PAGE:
The general election outcome in the UK practically ensures that Brexit taking place is beyond doubt, with the UK set to leave the European Union on 31st January next year.
Under the provisions of the Withdrawal Agreement, from that date the UK becomes an independent coastal state, although subject to a transition period and the CFP to the end of 2020.
According to a statement from the NFFO, the UK Government will also be in a position to reintroduce its Fisheries Bill to provide itself with powers to implement its programme on fisheries, including powers to control access over who is permitted to fish in UK waters, and to set its own quotas (accepting that for shared stocks, these will usually be set in co-operation with other coastal states.)
‘Early next year, talks will begin between the UK and the EU on a framework fisheries agreement that will determine the shape of cooperation between the UK and EU, after the end of the transition period,’ an NFFO spokesman said.
‘A framework agreement could consist of very high-level statements, referencing cooperation on managing shared stocks, broad commitments to sustainable fishing, and compliance with the UN Law of the Sea. It is expected that a framework agreement could be concluded by the end of July. The current framework agreement between EU and Norway, is an obvious template.’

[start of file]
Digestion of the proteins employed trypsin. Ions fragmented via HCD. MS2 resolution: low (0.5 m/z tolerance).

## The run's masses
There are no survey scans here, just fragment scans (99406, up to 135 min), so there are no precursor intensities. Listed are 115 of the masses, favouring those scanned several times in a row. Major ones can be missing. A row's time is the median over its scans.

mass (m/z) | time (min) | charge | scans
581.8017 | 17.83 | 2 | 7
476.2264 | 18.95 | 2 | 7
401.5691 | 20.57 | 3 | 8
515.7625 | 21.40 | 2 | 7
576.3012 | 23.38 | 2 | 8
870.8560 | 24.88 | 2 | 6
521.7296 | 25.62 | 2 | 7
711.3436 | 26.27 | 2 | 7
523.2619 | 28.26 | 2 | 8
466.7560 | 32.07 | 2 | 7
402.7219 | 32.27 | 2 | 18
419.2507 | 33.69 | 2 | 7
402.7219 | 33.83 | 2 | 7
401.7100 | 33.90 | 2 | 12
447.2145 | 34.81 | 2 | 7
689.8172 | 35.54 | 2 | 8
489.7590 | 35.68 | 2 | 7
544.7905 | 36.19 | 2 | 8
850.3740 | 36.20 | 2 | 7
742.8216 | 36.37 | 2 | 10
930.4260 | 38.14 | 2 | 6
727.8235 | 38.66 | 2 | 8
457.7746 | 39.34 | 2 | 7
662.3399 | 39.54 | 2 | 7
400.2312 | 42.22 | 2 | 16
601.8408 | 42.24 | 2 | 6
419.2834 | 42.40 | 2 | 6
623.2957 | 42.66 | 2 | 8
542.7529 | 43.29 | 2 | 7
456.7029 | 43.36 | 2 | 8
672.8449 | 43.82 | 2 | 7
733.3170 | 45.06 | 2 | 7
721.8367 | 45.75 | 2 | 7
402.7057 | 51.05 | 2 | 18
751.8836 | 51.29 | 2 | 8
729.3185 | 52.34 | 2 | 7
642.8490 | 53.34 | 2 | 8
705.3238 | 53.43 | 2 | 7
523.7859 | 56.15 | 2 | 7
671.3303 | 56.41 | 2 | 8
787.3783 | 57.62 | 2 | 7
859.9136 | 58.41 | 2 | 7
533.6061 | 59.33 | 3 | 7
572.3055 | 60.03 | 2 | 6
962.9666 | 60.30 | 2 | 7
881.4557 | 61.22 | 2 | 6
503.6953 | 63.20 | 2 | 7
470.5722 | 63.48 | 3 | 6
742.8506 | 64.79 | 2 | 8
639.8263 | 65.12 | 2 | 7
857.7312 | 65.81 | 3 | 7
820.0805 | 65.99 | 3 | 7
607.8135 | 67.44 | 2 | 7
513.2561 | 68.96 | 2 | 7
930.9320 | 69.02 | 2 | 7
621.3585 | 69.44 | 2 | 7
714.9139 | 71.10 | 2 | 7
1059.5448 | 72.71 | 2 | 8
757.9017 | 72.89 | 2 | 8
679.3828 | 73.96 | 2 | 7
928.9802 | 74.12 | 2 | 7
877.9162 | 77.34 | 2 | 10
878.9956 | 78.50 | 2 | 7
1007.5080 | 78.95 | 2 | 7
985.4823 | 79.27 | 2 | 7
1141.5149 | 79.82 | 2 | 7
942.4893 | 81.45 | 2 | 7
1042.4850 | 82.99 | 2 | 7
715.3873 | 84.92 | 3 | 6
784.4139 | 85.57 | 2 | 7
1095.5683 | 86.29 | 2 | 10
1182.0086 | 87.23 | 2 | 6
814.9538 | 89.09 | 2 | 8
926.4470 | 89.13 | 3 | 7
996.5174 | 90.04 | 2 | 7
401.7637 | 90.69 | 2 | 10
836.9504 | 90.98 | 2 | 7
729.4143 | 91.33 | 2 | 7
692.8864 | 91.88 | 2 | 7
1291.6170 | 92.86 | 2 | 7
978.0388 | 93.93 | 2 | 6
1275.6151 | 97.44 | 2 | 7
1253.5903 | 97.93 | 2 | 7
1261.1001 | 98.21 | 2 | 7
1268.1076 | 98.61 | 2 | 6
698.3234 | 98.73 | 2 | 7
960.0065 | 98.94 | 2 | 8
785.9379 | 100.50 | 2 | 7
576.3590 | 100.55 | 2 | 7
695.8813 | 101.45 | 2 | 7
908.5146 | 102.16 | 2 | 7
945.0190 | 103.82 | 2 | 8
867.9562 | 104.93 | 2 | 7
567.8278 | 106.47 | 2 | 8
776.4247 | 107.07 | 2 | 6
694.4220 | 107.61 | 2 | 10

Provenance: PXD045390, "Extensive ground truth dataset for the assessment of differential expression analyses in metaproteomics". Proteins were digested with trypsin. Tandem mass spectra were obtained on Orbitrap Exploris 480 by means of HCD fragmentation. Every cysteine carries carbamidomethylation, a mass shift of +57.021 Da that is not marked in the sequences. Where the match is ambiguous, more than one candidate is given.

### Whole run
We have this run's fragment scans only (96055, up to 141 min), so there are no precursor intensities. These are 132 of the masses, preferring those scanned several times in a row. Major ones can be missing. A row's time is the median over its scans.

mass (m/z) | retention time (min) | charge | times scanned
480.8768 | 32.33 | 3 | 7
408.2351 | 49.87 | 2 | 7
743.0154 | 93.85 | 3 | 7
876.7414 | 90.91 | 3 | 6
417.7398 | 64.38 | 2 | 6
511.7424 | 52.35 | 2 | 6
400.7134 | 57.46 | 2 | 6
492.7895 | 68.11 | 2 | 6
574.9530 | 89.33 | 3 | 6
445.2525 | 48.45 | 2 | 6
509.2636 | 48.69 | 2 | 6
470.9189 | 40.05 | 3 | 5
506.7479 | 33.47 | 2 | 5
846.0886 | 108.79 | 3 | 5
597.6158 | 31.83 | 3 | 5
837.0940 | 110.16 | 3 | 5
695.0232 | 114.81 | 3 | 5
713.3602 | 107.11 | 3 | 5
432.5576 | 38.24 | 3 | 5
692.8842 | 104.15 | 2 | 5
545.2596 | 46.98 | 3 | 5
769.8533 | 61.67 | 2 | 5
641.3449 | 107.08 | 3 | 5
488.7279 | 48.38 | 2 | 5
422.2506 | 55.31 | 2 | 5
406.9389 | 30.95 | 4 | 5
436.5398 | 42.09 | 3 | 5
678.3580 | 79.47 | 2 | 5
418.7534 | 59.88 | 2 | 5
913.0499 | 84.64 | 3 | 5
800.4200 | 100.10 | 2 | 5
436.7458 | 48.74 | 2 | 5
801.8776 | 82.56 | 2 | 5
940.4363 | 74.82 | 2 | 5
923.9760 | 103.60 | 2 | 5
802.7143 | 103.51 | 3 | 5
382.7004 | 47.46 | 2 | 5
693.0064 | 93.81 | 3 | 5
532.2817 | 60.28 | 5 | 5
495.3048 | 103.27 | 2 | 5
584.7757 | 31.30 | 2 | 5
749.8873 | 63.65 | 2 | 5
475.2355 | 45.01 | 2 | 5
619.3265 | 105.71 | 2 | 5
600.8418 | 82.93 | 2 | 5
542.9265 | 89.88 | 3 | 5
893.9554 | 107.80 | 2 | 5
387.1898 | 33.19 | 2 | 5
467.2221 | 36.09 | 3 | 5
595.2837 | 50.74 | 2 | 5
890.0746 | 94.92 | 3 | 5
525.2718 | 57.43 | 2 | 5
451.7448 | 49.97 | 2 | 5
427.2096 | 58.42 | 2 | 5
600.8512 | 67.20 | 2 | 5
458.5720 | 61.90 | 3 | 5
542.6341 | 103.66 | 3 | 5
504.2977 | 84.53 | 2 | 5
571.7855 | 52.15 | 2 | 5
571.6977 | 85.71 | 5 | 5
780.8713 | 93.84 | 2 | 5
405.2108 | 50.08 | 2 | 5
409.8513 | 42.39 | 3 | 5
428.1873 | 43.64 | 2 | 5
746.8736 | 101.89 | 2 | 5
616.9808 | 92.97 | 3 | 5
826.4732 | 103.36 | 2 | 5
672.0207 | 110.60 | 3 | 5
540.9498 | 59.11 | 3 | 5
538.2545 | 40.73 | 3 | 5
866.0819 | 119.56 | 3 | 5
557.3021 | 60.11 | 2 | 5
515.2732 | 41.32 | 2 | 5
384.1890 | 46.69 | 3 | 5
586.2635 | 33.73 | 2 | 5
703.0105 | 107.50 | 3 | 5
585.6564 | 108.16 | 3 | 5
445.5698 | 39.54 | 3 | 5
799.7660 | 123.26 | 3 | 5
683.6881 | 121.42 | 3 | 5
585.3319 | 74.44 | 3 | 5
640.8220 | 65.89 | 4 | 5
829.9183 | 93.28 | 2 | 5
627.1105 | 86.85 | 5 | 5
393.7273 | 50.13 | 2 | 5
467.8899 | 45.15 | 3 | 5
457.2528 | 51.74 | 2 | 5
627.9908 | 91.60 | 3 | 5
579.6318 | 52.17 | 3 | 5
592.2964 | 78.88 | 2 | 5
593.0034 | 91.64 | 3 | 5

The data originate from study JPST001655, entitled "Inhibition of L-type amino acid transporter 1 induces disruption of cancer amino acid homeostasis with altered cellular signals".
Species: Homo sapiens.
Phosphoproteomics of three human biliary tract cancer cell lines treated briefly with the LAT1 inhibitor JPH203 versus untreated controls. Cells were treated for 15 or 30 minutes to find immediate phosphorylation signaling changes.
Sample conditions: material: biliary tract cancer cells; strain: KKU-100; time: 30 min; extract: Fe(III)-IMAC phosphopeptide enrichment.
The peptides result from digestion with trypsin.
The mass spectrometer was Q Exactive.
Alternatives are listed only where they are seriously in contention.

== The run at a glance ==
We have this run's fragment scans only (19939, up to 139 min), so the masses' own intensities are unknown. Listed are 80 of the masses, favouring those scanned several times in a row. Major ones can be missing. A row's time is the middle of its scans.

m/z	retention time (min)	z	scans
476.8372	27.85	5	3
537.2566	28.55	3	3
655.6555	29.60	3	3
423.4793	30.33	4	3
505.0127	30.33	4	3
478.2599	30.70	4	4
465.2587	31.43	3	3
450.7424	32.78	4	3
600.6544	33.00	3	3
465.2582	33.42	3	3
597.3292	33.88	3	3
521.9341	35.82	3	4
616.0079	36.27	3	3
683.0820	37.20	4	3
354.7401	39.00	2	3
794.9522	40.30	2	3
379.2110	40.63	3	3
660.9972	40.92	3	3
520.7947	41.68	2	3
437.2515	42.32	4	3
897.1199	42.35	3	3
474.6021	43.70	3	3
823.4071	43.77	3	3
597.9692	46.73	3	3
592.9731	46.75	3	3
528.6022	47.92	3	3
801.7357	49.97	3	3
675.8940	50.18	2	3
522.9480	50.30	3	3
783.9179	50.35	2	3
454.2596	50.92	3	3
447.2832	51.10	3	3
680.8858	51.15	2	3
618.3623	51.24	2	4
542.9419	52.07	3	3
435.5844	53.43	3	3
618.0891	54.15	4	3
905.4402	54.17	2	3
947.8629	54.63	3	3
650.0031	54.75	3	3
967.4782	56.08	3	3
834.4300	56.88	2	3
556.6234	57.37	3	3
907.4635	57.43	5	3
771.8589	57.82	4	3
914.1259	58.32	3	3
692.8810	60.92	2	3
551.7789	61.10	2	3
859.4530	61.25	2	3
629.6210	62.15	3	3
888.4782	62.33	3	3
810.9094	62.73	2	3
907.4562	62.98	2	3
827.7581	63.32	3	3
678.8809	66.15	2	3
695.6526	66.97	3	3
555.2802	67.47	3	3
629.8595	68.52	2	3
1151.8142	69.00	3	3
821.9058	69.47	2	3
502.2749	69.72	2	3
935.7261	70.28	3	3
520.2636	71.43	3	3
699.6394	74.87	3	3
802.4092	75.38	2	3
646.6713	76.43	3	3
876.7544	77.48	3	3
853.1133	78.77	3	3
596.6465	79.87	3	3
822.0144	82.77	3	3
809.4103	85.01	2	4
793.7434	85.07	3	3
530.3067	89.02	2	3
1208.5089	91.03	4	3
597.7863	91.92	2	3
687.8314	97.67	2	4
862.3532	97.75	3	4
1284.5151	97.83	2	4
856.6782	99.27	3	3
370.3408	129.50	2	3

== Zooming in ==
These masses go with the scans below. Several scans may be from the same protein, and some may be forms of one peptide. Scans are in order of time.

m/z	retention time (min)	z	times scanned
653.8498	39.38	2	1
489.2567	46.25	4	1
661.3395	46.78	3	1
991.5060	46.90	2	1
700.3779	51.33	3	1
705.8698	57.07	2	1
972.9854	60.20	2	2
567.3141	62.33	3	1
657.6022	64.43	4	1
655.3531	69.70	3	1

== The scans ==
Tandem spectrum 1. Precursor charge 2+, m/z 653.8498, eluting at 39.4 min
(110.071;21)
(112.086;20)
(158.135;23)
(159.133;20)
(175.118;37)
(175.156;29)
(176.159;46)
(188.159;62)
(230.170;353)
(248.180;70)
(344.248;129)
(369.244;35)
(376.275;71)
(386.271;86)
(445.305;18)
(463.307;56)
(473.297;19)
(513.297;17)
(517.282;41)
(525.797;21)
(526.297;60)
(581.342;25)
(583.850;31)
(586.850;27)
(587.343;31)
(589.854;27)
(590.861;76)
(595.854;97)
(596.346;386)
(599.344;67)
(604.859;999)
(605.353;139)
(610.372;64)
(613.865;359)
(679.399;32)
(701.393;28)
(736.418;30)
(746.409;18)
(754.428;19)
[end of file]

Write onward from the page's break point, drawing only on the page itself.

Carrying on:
Under the terms of the Withdrawal Agreement, from the end of the transition period UK and EU fleets will have no automatic right to fish in each other’s waters. Access becomes subject to negotiation, as will quota shares and quota exchanges.
‘The UK, in its White Paper, has made clear that some level of access could be granted to EU fleets to fish in UK waters, subject to the satisfactory negotiation of revised quota shares. The EU has made it equally clear that any free trade deal with the UK would be contingent on the status quo on access and quota shares,’ the NFFO states.
‘In both the EU and the UK, fishing rights are a matter of high visibility and high political profile. The stakes are therefore very high for all parties as we enter this next phase of negotiations with the EU.’
The UK fishing industry sees the UK’s departure from the EU as an opportunity to break free from a cumbersome and ineffective management system.
According to the NFFO, this is a chance to redress the asymmetrical access and quota arrangements which have worked to the UK’s disadvantage for 40 years, while it predicts that the EU will try to hang on to the current arrangements that work so well to its benefit.
‘Against this background, the NFFO will be working closely with UK Government to ensure that the commitments it has made on fisheries are delivered in full.’